In my recent quest for skincare I came across Paula’s Choice Beautypedia which has reviews on tons of ingredients and brands. I have some reservations about this Beautypedia as it’s ultimately a brand trying to sell itself so why would it love other brands? While I have a hard time taking all they have to say to heart, because of advertising in general, it is very helpful and interesting to read. It does also list ingredients to products that I have a hard time finding an ingredient list online which is a plus. I do notice Paula dislikes many ingredients such as any fragrance, lavender, lemon oil and the list could go on forever. Well, maybe not forever but it’s lengthy and if you follow it you will cut out a lot of skin care you already own, as well as what’s on the market currently.
While I do try to stay away from some of the ingredients Paula lists as bad it’s so hard to stay away from all of them. Check out how many of your products have lavender oil. Supposedly it is cytotoxic to some level. It destroys healthy cells. I don’t mind lavender flower water, I try to stay away from lavender oil unless it’s a ingredient in the very end of the ingredient list of an item I really want to try. And Paula does tend to agree some with the EWG(see link on main page to their website) on ingredients. Paula does however, use some parabens and sulfates. However, I do agree with them on this. Parabens got a bad rap based on press. But if you look at it, only Propylparaben is the worst, the rest are less bothersome as far as toxicity. And you have to use it in concentrations so high to make it toxic you can’t be exposed at that level in beauty products. Same with sulfates. Sodium Lauryl Sulfate is the worst but Sodium Laureth Sulfate is not as bad. So it all depends on the particular ingredient, not the class. Plus, some of the new preservatives they are adding to replace parabens are more skin irritating than parabens.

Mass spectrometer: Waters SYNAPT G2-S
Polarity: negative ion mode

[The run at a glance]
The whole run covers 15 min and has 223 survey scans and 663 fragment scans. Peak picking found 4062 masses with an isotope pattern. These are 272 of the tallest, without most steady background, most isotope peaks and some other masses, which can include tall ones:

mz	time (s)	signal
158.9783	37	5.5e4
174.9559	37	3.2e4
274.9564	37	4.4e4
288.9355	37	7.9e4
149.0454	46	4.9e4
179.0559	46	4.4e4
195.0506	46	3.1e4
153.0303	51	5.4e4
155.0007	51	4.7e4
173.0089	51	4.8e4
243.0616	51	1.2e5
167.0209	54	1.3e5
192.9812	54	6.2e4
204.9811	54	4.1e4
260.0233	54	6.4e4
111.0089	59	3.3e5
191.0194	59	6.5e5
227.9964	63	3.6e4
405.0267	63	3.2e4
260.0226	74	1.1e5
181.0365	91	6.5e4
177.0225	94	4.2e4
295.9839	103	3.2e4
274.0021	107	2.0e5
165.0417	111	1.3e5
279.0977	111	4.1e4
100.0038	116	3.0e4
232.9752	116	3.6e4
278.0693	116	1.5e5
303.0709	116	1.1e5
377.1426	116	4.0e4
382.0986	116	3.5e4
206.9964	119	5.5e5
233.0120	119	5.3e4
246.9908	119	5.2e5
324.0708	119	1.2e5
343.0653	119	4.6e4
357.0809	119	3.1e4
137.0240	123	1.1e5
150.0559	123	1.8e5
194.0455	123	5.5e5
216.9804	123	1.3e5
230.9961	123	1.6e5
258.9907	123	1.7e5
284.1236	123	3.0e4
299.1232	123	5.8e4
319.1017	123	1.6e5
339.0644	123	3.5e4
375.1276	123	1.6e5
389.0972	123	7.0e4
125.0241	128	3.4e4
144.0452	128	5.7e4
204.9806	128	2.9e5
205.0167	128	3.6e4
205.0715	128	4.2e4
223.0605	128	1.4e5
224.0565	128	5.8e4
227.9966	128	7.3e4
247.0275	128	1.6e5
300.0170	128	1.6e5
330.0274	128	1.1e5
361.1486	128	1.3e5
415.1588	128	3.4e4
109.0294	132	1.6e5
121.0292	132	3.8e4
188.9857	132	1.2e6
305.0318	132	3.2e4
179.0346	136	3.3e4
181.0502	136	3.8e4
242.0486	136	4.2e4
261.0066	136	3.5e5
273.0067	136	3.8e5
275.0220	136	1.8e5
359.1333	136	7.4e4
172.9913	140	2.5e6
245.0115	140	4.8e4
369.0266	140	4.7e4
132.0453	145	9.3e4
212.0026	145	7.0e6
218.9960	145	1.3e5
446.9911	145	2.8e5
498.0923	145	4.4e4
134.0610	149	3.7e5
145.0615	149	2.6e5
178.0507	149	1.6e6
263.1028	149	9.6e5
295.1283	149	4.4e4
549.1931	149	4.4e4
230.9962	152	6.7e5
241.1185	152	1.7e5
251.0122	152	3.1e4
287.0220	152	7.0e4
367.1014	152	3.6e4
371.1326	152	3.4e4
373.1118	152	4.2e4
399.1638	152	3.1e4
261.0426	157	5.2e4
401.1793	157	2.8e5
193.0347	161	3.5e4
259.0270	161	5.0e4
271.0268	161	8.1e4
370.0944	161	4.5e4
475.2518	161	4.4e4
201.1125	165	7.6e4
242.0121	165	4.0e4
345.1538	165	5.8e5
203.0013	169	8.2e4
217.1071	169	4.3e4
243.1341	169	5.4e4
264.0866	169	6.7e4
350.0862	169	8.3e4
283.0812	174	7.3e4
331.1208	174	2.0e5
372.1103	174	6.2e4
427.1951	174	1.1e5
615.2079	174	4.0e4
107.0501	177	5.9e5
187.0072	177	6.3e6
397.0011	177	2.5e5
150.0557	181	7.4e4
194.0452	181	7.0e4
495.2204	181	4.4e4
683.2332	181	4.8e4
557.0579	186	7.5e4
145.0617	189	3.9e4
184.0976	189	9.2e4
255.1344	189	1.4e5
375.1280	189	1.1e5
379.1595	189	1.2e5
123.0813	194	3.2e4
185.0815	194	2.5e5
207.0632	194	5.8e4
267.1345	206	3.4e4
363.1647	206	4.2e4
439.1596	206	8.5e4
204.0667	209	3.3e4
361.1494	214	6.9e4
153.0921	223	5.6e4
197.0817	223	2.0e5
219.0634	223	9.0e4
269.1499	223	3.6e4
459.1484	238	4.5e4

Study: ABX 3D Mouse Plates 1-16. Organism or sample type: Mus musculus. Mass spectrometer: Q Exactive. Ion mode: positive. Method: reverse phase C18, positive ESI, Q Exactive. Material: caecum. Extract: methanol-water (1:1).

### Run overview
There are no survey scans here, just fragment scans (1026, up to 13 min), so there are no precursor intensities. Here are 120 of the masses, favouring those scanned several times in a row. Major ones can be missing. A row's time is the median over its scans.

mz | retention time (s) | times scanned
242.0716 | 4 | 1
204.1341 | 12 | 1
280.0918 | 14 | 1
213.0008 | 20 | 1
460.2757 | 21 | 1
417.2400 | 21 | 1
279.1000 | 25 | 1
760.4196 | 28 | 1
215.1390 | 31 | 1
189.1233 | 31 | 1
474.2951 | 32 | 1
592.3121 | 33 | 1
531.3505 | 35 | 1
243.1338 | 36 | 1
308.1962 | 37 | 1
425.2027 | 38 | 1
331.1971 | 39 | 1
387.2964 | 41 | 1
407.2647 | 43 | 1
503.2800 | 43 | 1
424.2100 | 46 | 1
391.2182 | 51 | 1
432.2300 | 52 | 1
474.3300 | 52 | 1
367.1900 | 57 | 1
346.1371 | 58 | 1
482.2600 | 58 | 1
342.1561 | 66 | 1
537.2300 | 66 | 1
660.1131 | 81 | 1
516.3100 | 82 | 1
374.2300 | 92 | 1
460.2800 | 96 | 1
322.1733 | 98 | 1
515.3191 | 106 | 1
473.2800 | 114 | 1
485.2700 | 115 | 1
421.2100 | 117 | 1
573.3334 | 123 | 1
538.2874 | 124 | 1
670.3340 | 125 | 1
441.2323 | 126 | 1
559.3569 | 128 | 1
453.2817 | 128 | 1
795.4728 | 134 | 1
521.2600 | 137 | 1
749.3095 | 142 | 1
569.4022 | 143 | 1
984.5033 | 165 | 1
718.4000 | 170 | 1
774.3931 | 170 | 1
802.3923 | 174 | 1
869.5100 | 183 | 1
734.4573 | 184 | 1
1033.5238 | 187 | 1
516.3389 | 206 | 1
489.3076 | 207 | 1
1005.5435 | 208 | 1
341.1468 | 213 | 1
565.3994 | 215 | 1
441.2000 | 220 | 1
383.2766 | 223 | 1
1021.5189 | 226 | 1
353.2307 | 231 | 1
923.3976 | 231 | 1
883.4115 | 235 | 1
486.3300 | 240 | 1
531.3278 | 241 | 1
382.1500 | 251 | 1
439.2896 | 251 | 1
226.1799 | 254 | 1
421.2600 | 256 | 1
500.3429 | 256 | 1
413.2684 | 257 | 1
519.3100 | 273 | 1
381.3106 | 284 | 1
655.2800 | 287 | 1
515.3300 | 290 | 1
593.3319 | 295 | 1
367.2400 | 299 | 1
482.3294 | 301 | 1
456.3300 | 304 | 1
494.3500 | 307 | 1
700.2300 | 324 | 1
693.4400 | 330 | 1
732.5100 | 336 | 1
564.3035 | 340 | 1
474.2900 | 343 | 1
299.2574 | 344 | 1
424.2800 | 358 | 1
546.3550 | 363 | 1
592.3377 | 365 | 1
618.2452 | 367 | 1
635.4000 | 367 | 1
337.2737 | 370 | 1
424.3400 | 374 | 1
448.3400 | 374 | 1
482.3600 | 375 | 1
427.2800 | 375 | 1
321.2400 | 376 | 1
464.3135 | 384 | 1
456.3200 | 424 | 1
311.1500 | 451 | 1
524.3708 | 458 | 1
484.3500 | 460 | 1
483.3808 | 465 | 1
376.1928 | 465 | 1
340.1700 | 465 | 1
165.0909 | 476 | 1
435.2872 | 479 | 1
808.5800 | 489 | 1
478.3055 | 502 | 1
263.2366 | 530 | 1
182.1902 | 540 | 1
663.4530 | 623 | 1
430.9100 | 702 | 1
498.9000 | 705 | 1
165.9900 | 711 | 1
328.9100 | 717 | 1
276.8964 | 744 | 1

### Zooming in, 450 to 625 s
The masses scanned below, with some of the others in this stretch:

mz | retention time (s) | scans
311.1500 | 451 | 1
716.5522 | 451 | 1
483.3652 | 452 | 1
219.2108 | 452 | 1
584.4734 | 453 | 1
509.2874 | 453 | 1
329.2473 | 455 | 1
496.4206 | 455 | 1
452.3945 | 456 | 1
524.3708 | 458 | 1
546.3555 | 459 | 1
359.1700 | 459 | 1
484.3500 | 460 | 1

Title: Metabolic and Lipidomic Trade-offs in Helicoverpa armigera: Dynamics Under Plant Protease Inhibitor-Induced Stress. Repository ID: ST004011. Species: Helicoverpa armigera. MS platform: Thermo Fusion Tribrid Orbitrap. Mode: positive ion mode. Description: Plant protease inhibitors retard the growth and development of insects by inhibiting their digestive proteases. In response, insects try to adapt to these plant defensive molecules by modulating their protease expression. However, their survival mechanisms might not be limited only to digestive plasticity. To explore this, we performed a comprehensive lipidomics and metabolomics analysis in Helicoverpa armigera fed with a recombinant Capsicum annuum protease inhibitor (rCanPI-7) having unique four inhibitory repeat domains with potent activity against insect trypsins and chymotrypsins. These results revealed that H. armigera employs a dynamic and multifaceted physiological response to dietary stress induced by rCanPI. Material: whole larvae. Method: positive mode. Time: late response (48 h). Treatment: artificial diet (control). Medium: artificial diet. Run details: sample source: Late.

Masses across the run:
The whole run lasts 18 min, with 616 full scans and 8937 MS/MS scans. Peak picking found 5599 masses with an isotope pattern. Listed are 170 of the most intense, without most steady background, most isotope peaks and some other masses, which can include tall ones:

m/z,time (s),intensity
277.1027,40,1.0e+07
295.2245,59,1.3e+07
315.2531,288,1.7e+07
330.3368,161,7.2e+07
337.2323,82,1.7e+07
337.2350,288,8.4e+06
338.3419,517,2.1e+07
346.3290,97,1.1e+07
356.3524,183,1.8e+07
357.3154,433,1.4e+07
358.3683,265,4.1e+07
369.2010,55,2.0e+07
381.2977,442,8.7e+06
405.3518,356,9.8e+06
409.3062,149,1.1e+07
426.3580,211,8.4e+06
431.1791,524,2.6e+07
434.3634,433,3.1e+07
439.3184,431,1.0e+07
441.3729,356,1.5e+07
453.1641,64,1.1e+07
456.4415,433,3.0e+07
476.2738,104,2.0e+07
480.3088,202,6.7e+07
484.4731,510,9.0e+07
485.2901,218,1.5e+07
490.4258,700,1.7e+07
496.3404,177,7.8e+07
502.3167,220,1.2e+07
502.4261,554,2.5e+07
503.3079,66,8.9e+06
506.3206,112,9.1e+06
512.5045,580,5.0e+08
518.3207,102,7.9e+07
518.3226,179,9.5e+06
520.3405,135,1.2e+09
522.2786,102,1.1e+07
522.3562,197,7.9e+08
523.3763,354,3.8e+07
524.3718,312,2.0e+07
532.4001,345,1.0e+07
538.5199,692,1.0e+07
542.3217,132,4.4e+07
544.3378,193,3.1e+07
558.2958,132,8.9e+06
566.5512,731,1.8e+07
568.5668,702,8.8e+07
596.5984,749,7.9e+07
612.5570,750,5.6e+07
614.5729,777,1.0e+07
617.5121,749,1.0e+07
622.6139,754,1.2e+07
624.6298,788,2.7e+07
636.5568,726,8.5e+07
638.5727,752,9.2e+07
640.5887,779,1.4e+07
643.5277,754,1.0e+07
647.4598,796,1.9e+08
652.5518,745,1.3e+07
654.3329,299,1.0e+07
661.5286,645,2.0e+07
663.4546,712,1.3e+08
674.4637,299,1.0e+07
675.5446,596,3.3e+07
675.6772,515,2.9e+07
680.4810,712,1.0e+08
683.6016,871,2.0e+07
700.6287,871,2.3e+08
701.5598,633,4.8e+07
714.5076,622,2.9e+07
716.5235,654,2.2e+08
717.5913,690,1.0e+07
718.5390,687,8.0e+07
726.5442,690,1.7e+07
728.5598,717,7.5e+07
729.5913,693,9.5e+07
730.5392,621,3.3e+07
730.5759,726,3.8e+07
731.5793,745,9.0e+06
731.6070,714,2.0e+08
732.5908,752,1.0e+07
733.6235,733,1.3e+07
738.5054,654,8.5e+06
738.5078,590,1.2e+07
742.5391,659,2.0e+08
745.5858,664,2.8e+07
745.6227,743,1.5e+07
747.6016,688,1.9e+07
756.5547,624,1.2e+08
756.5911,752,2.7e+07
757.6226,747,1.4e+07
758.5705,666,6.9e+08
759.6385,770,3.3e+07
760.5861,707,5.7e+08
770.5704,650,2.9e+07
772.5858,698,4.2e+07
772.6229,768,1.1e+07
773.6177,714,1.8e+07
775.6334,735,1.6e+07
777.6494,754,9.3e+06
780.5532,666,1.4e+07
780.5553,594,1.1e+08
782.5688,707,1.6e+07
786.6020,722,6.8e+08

You have to take all the ‘bad’ ingredients with a grain of salt. I think it also depends where it’s at in your ingredient list meaning concentration level. I do love that Paula’s stuff is alcohol free. SD Alcohol 40 or denatured alcohol are terrible for your skin. I avoid them as much as I can. They get added to skincare to make it dry on your face faster and not feel as sticky. However, it’s very drying on your skin and has no benefit other than texture. There are natural fatty acids from plants that have alcohol in the name, but don’t be afraid of them. They are not bad for your skin and they help with the texture as well. Companies are putting more of these types in their products lately. The other alcohol is cheaper but it’s very irritating, especially in an eye product.